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Interview: The two soloists who tackle Brahms’ Concerto for Violin and Cello with the Chicago Symphony Orchestra in performances Nov. 7-12, under the baton of music director Riccardo Muti, will be very familiar faces to regulars at Orchestra Hall – Stephanie Jeong, the CSO’s associate concertmaster, and Kenneth Olsen, the assistant principal cello. They see Brahms’ monumental concerto as a challenge, sure – but more than that, great fun.

‘Dead Man Walking’ at Lyric Opera of Chicago: To killer facing death, a nun bears love’s balm

Nov 5, 2019 – 4:57 pm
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Review: The silence, the phenomenal silence in that huge opera house, spoke loudly about the music-drama unfolding onstage: imminent death awaiting the brutal murderer of two teenagers and the desperate effort by a nun to help this roughcut sociopath, now reduced to a tormented and frightened soul, find peace before his execution. This is “Dead Man Walking,” the magnificent opera by composer Jake Heggie and librettist Terrence McNally, brought to life once more through a shattering confluence of music and theater at Lyric Opera of Chicago. ★★★★★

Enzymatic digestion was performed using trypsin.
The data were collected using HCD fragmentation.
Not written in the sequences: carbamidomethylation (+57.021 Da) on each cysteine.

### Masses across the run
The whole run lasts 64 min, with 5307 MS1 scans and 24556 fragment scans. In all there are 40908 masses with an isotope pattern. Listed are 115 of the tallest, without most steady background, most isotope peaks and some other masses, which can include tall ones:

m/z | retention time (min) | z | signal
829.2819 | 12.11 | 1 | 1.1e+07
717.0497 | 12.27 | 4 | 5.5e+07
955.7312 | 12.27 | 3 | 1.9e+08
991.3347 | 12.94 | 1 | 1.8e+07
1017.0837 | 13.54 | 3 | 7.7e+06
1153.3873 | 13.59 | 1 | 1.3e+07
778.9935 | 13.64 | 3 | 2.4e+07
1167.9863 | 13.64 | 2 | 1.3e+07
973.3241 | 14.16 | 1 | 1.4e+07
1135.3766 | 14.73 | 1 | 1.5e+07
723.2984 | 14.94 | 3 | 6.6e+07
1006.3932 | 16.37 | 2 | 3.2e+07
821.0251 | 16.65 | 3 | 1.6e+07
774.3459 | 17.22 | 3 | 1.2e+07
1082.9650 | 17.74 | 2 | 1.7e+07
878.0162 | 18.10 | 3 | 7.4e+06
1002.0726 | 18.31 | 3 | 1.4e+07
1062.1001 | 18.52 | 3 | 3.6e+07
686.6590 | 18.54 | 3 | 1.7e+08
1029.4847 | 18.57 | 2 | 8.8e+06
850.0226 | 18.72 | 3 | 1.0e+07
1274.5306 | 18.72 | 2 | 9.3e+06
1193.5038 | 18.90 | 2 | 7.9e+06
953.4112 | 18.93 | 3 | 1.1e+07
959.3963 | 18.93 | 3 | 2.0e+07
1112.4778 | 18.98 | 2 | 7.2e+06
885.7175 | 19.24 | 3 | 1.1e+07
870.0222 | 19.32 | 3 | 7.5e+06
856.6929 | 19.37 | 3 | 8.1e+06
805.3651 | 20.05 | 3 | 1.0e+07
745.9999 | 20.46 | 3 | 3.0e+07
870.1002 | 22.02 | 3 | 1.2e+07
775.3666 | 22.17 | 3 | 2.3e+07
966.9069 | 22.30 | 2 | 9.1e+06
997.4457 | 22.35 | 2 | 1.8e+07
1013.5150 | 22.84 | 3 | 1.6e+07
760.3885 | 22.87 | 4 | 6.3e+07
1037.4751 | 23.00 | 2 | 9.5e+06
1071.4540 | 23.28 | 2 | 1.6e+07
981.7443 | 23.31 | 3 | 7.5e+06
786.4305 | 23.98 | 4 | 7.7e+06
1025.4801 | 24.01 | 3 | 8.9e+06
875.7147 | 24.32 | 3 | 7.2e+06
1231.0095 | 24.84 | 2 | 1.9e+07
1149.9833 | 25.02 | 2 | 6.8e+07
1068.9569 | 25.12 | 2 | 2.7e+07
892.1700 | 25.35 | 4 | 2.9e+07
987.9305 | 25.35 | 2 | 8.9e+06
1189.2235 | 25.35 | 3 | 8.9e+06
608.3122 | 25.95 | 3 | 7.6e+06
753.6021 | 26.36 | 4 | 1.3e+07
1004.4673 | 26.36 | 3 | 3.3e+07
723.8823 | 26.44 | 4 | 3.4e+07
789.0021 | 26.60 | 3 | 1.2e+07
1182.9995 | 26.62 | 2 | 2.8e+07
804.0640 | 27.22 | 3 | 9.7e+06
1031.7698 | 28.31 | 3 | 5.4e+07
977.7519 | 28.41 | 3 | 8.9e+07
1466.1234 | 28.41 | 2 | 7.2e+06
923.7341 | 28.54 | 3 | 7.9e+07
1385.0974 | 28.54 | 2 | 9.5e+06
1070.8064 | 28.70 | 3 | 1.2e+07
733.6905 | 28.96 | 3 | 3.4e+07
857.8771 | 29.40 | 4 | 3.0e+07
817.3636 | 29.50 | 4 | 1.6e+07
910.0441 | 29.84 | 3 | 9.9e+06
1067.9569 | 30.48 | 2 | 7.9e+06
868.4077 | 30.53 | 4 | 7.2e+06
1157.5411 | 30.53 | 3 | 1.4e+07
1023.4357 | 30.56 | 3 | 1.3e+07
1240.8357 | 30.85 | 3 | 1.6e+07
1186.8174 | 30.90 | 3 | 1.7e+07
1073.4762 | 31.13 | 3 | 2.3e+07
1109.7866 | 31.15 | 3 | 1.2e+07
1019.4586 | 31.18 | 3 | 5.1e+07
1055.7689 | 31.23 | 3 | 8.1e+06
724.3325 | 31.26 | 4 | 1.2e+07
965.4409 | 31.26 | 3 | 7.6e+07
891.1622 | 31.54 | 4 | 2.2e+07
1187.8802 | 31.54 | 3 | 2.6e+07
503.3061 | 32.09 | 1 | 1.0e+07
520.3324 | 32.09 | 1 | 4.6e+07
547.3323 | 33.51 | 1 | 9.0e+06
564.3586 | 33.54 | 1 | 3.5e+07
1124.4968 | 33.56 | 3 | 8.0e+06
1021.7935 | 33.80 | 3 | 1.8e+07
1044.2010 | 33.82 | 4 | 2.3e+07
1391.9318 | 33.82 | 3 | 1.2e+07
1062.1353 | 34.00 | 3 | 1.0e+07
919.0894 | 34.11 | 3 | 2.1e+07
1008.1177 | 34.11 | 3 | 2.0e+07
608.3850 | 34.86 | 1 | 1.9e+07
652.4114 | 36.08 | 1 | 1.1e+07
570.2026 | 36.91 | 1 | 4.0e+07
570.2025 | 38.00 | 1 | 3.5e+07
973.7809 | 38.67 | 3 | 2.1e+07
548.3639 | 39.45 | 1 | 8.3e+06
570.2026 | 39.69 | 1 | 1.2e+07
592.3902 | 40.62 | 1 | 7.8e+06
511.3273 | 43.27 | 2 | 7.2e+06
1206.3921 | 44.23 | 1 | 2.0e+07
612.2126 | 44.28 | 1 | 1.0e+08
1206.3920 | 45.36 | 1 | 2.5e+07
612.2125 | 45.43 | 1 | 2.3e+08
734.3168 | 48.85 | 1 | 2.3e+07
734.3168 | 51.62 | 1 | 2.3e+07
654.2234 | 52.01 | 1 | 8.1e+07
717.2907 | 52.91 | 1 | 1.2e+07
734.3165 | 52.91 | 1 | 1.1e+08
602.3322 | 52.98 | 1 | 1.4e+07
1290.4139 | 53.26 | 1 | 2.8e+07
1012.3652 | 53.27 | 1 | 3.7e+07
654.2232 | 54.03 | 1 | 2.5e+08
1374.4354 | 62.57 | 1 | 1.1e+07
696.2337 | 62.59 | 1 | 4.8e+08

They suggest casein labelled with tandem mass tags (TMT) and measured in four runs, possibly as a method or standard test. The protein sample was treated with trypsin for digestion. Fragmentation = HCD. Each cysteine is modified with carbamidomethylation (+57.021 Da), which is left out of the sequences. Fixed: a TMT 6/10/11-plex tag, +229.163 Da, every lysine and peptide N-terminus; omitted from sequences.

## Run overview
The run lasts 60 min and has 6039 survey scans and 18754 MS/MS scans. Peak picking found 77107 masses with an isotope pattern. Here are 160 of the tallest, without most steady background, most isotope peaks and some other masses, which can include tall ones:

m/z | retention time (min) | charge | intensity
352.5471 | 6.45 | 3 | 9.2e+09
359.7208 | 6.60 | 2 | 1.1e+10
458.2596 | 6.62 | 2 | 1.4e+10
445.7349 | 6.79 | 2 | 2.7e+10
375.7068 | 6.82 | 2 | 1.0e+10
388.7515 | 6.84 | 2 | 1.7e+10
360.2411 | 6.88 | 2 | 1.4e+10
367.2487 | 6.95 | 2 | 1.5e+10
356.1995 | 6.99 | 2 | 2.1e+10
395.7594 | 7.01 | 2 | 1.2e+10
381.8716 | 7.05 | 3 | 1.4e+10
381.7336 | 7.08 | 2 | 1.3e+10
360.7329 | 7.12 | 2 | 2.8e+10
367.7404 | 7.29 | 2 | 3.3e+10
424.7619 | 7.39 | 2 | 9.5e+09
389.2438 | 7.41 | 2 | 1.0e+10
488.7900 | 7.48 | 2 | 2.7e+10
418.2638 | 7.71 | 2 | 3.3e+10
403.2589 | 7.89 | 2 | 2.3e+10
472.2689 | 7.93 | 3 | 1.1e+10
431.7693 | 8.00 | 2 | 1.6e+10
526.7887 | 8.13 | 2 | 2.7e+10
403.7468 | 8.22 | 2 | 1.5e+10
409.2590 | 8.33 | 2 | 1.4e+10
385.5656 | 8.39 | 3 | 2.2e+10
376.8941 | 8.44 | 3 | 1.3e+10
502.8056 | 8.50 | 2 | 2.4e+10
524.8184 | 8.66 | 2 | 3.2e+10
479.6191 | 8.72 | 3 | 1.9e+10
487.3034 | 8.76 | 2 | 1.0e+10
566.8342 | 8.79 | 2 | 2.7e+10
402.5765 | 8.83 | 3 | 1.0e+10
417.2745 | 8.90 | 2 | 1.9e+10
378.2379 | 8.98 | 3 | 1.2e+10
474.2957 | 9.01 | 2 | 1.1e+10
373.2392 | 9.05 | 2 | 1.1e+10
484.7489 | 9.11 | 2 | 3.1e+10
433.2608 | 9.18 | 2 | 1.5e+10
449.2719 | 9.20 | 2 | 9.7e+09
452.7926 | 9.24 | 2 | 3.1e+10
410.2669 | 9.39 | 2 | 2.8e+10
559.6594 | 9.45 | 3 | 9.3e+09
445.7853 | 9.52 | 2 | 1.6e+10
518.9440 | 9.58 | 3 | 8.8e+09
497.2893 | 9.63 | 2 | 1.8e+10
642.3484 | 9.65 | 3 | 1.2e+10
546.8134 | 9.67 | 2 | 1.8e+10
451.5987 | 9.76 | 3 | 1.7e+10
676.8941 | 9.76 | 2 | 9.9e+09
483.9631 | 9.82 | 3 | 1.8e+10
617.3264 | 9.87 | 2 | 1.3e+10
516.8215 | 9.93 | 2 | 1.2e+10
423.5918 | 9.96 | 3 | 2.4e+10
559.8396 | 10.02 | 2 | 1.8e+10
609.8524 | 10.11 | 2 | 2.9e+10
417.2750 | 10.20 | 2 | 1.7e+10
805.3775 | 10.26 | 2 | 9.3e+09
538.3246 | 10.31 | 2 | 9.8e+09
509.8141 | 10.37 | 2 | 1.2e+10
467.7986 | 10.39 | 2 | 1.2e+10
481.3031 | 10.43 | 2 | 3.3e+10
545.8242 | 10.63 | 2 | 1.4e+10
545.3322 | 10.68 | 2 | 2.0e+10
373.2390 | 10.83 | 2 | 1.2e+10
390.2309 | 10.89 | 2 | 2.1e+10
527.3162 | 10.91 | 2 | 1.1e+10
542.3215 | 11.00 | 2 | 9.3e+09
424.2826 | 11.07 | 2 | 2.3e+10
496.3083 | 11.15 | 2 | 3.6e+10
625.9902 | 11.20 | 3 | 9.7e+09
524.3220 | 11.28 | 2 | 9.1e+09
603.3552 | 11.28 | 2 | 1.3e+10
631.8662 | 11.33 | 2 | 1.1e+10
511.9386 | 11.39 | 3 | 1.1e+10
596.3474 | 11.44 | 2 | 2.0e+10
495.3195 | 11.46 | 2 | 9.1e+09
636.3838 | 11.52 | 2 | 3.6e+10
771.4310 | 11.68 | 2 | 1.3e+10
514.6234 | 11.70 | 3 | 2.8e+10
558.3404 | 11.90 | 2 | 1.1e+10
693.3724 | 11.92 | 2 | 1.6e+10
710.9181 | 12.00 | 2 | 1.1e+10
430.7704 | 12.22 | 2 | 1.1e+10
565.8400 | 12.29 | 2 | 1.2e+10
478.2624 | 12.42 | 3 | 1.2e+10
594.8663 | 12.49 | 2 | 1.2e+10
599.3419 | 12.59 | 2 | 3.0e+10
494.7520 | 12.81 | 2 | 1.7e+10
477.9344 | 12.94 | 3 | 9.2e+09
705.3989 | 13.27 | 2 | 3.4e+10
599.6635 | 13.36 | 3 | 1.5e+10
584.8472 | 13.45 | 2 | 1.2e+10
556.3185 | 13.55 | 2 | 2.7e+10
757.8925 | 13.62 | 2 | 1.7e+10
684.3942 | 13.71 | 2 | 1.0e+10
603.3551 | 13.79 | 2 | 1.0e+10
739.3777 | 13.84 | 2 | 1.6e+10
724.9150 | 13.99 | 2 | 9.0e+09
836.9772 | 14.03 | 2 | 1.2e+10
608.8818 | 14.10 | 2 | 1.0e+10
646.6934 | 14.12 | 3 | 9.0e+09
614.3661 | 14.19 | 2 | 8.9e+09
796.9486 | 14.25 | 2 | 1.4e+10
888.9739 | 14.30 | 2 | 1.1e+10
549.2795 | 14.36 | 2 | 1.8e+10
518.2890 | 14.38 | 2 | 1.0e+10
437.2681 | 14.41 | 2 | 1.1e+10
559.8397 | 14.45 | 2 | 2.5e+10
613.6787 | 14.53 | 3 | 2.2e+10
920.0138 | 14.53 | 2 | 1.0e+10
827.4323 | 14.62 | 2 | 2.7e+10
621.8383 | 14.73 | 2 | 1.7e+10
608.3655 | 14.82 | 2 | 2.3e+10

Muti, CSO deliver turmoil of Rands’ ‘Dream,’ and a Beethoven Violin Concerto for the ages

Nov 3, 2019 – 5:31 pm
CSO November 1 2019

Review: It was a dream musical encounter of parts Nov. 1 at Orchestra Hall: the Chicago Symphony Orchestra with music director Riccardo Muti offering the world premiere of Bernard Rands’ “Dream” and a consummate – and certainly novel – performance of Beethoven’s Violin Concerto with the Greek wizard Leonidas Kavakos.

Haymarket snares a fire-breathing send-up of Handel in naughty (and smart) Baroque farce

Nov 1, 2019 – 11:39 am
Dragon of Wantley David Govertsen ATCPhoto - HOC-9

Review: John Frederick Lampe’s opera “The Dragon of Wantley” is a double send-up, which makes it ancient kin to Broadway’s “Spamalot.” The 1737 comic opera was based on a rustic Yorkshire legend about a dragon that devours children “as one would eat an apple,” and the monster’s slaying by a Falstaffian braggart and boozer who gets lucky with a sword. But “The Dragon of Wantley” is also a deadpan musical spoof of Handel, who was huge in London opera at the time. The droll burlesque bubbled out of the pit in a superb revival by Chicago’s vest-pocket Haymarket Opera Company. ★★★★

David Afkham, a young conductor ascending, scores triple triumph with Chicago Symphony

Oct 31, 2019 – 8:30 am